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Facebook won’t make employees get a COVID-19 vaccine before returning to the office

Facebook won’t make employees get a COVID-19 vaccine before returning to the office


The social media giant stakes out an important position on employee vaccination requirements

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Photo by Michele Doying / The Verge

Facebook CEO Mark Zuckerberg told employees on Thursday during a meeting that they will not be required to get vaccinated with the COVID-19 vaccine to return to the office once the social media giant begins reopening its facilities, Facebook tells The Verge. Facebook employs more than 50,000 corporate employees, a vast majority of which have been working from home since the beginning of the year. Zuckerberg’s internal comments were first reported by The Daily Beast.

“Regardless of when vaccines become available, we’ve given our employees the option to work remotely at least until July 2021. Our US offices remain closed and we don’t expect them to open before the COVID-19 vaccines are widely available,” a Facebook spokesperson said in a statement given to The Verge.

Facebook has no intention of reopening its offices until a COVID-19 vaccine is widely available

“At today’s company Q&A, Mark said that at this point, we don’t think it will be necessary to require a vaccine for employees to return to work. He also said he’s confident in the vaccine and looks forward to getting one himself,” the statement goes on to say. “Once we return to the office, we will have a number of protocols in place that we expect to include testing, social distancing, wearing masks and other best practices. We continue to work with many experts to define a plan that prioritizes everyone’s health and safety.”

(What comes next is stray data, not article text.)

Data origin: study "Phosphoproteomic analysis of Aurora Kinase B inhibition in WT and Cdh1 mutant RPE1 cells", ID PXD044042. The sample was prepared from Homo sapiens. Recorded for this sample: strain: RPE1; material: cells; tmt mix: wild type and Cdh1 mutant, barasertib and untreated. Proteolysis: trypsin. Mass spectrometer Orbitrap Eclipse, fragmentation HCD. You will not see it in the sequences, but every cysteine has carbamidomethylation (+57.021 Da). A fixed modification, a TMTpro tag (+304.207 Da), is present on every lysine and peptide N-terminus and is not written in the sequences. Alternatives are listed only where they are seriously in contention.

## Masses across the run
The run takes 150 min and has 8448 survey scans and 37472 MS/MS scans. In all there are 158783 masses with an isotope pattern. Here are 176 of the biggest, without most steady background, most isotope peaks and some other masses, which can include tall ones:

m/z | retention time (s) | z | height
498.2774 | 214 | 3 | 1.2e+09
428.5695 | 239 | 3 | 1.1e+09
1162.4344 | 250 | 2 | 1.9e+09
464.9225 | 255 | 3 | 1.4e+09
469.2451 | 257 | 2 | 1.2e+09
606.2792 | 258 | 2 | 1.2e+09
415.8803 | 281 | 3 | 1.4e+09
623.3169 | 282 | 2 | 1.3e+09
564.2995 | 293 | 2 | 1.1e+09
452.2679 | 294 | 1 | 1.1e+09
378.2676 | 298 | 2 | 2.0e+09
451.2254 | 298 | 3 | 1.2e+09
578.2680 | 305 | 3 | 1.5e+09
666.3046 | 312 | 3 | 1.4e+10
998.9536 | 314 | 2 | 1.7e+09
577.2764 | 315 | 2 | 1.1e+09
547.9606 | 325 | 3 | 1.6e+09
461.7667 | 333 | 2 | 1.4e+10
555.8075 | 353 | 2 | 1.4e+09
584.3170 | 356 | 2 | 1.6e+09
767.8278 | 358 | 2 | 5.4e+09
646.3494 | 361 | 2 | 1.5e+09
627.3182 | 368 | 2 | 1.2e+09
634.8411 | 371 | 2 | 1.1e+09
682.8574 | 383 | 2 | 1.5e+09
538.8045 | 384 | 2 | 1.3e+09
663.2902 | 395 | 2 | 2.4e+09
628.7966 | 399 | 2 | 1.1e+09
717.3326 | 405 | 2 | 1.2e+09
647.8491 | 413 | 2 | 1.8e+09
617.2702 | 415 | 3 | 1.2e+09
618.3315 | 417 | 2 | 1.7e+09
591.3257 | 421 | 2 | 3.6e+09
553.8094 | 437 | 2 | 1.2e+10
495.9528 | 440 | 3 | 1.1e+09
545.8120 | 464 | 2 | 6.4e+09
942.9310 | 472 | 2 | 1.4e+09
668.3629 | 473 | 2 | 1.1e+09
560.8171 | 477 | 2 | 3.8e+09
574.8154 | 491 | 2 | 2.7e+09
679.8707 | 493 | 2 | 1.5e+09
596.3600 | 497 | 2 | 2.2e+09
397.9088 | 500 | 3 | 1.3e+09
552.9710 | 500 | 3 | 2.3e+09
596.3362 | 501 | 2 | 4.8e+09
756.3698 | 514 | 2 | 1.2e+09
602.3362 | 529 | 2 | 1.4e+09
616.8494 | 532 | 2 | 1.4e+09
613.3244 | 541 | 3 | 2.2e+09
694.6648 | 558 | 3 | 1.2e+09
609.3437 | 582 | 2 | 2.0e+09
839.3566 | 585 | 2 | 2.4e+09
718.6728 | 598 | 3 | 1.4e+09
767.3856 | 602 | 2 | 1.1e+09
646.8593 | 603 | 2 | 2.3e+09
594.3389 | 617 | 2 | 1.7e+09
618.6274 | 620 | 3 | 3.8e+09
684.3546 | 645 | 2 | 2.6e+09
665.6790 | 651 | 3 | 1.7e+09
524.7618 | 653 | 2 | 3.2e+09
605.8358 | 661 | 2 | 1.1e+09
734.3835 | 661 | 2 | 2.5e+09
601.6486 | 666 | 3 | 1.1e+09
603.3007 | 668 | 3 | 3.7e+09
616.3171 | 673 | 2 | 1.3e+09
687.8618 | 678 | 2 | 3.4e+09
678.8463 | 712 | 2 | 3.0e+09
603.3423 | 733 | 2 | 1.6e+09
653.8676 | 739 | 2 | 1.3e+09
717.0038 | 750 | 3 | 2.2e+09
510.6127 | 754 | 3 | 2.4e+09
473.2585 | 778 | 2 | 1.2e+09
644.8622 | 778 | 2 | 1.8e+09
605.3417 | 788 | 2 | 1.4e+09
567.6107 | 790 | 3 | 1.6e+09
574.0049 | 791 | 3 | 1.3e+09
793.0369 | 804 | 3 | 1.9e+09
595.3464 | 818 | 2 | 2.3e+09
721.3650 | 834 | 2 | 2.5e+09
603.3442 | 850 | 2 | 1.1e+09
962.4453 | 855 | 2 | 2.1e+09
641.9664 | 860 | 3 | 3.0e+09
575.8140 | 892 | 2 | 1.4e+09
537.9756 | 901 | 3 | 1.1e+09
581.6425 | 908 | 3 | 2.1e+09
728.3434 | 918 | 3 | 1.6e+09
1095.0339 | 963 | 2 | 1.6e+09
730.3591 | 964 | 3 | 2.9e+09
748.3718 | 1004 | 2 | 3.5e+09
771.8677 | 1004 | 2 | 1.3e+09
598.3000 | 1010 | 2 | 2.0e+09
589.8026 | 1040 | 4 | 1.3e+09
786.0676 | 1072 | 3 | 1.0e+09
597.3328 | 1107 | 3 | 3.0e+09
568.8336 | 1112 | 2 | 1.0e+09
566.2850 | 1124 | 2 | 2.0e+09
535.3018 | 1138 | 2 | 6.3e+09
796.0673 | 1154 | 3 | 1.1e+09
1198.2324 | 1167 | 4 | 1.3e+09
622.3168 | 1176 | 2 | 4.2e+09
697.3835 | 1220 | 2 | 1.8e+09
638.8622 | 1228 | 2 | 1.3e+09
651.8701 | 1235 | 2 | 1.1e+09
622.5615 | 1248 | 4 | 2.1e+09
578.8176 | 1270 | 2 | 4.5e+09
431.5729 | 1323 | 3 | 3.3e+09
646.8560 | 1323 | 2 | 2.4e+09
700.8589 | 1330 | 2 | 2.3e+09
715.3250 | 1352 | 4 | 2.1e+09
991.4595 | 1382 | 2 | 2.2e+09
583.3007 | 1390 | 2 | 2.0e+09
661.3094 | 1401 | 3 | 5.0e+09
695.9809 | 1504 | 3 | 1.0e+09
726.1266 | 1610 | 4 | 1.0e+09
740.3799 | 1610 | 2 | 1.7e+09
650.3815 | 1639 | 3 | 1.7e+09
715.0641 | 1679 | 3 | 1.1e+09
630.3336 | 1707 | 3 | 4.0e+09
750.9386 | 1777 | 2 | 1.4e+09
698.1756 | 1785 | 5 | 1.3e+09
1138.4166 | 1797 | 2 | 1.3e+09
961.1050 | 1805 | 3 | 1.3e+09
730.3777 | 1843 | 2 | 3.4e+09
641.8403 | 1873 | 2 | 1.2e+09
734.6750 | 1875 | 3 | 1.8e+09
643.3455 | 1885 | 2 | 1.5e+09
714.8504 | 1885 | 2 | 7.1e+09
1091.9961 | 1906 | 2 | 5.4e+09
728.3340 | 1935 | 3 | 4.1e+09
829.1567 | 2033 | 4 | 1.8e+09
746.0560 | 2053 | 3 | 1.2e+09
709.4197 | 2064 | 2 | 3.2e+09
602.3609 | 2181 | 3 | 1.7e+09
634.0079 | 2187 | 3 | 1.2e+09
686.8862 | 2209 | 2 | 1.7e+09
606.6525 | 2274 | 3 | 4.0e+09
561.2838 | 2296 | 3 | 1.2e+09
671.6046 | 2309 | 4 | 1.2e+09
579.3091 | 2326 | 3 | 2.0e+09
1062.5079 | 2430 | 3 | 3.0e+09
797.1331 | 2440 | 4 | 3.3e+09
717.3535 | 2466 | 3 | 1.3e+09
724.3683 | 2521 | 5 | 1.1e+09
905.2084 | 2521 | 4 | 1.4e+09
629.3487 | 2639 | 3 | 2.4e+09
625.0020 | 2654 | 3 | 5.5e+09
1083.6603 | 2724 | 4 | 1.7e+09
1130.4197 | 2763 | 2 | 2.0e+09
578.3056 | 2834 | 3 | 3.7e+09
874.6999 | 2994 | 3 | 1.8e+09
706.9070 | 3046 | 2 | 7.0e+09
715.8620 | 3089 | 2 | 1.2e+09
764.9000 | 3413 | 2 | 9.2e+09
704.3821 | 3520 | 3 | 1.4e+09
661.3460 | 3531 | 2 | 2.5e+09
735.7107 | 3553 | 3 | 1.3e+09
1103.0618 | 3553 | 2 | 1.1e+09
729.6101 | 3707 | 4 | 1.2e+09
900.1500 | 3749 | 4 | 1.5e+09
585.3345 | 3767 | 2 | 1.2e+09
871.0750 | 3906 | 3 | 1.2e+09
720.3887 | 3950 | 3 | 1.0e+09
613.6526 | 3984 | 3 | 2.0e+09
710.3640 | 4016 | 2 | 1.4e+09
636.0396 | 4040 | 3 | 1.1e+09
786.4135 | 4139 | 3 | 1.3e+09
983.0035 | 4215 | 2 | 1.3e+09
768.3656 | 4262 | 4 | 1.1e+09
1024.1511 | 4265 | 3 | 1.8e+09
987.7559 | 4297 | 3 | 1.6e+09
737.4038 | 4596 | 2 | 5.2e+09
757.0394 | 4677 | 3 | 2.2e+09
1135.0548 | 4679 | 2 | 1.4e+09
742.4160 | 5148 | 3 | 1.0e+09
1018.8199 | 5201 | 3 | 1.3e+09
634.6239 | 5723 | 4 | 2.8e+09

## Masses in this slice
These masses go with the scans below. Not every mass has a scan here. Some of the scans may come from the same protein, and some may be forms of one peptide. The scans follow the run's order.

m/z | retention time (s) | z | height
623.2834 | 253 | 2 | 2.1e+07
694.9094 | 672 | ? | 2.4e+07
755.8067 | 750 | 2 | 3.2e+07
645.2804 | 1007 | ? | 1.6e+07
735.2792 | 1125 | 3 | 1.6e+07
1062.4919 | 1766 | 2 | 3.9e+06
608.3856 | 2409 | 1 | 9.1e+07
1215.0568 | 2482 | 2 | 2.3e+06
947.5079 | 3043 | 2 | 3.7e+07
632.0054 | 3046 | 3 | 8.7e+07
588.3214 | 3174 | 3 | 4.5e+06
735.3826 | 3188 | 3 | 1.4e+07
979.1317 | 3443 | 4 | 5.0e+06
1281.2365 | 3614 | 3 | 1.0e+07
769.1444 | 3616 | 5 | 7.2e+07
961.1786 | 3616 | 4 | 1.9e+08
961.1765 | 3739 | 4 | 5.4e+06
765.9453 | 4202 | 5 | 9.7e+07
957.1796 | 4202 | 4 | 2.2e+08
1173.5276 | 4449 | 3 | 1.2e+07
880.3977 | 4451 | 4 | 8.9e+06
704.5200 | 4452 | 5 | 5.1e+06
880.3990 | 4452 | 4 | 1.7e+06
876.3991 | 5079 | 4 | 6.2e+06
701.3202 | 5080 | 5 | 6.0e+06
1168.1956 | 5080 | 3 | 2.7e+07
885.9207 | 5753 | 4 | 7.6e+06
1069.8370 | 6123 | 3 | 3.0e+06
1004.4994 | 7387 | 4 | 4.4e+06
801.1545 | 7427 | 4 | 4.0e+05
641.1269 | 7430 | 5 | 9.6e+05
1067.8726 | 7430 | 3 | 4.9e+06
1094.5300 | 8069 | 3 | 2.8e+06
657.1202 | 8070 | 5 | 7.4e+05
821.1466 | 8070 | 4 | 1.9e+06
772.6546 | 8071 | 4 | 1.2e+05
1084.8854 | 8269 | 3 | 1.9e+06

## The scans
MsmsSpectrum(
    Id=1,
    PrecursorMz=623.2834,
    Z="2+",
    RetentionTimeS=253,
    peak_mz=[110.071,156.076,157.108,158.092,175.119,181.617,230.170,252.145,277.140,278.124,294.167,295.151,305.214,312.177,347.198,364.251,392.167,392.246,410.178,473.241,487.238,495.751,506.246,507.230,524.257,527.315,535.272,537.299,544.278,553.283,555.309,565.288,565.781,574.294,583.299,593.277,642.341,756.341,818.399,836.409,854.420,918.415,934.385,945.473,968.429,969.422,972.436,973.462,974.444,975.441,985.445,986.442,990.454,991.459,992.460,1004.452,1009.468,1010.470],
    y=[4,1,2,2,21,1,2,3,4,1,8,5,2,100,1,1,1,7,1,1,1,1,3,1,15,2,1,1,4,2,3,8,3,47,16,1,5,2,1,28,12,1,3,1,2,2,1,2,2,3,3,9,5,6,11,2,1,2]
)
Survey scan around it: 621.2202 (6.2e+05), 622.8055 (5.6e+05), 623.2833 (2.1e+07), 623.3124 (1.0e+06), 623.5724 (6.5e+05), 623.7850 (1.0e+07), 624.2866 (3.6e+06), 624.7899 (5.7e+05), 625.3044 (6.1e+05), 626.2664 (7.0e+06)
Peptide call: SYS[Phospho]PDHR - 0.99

The company’s offices have been closed since March, and in May, Facebook announced a permanent work-from-home policy that gave employees the freedom to choose where they work going forward. But the plan since at least August of this year has been to reopen its offices by July 2021, which is when Facebook employees must declare a permanent residence and opt to either return to work in an office or choose to become a fully remote worker, a decision that may involve decreases in pay depending on where the employee resides.

Throughout its communication regarding remote work, Facebook has said little of how it plans to reopen its offices and, more importantly, what it may require of employees to begin returning to work. Zuckerberg’s internal announcement today marks the first of such declarations, and it makes him the first major tech CEO to stake out a position on whether employees will be required to get vaccinated to return to office work.

Update December 10th, 8:10PM ET: Added statement from Facebook.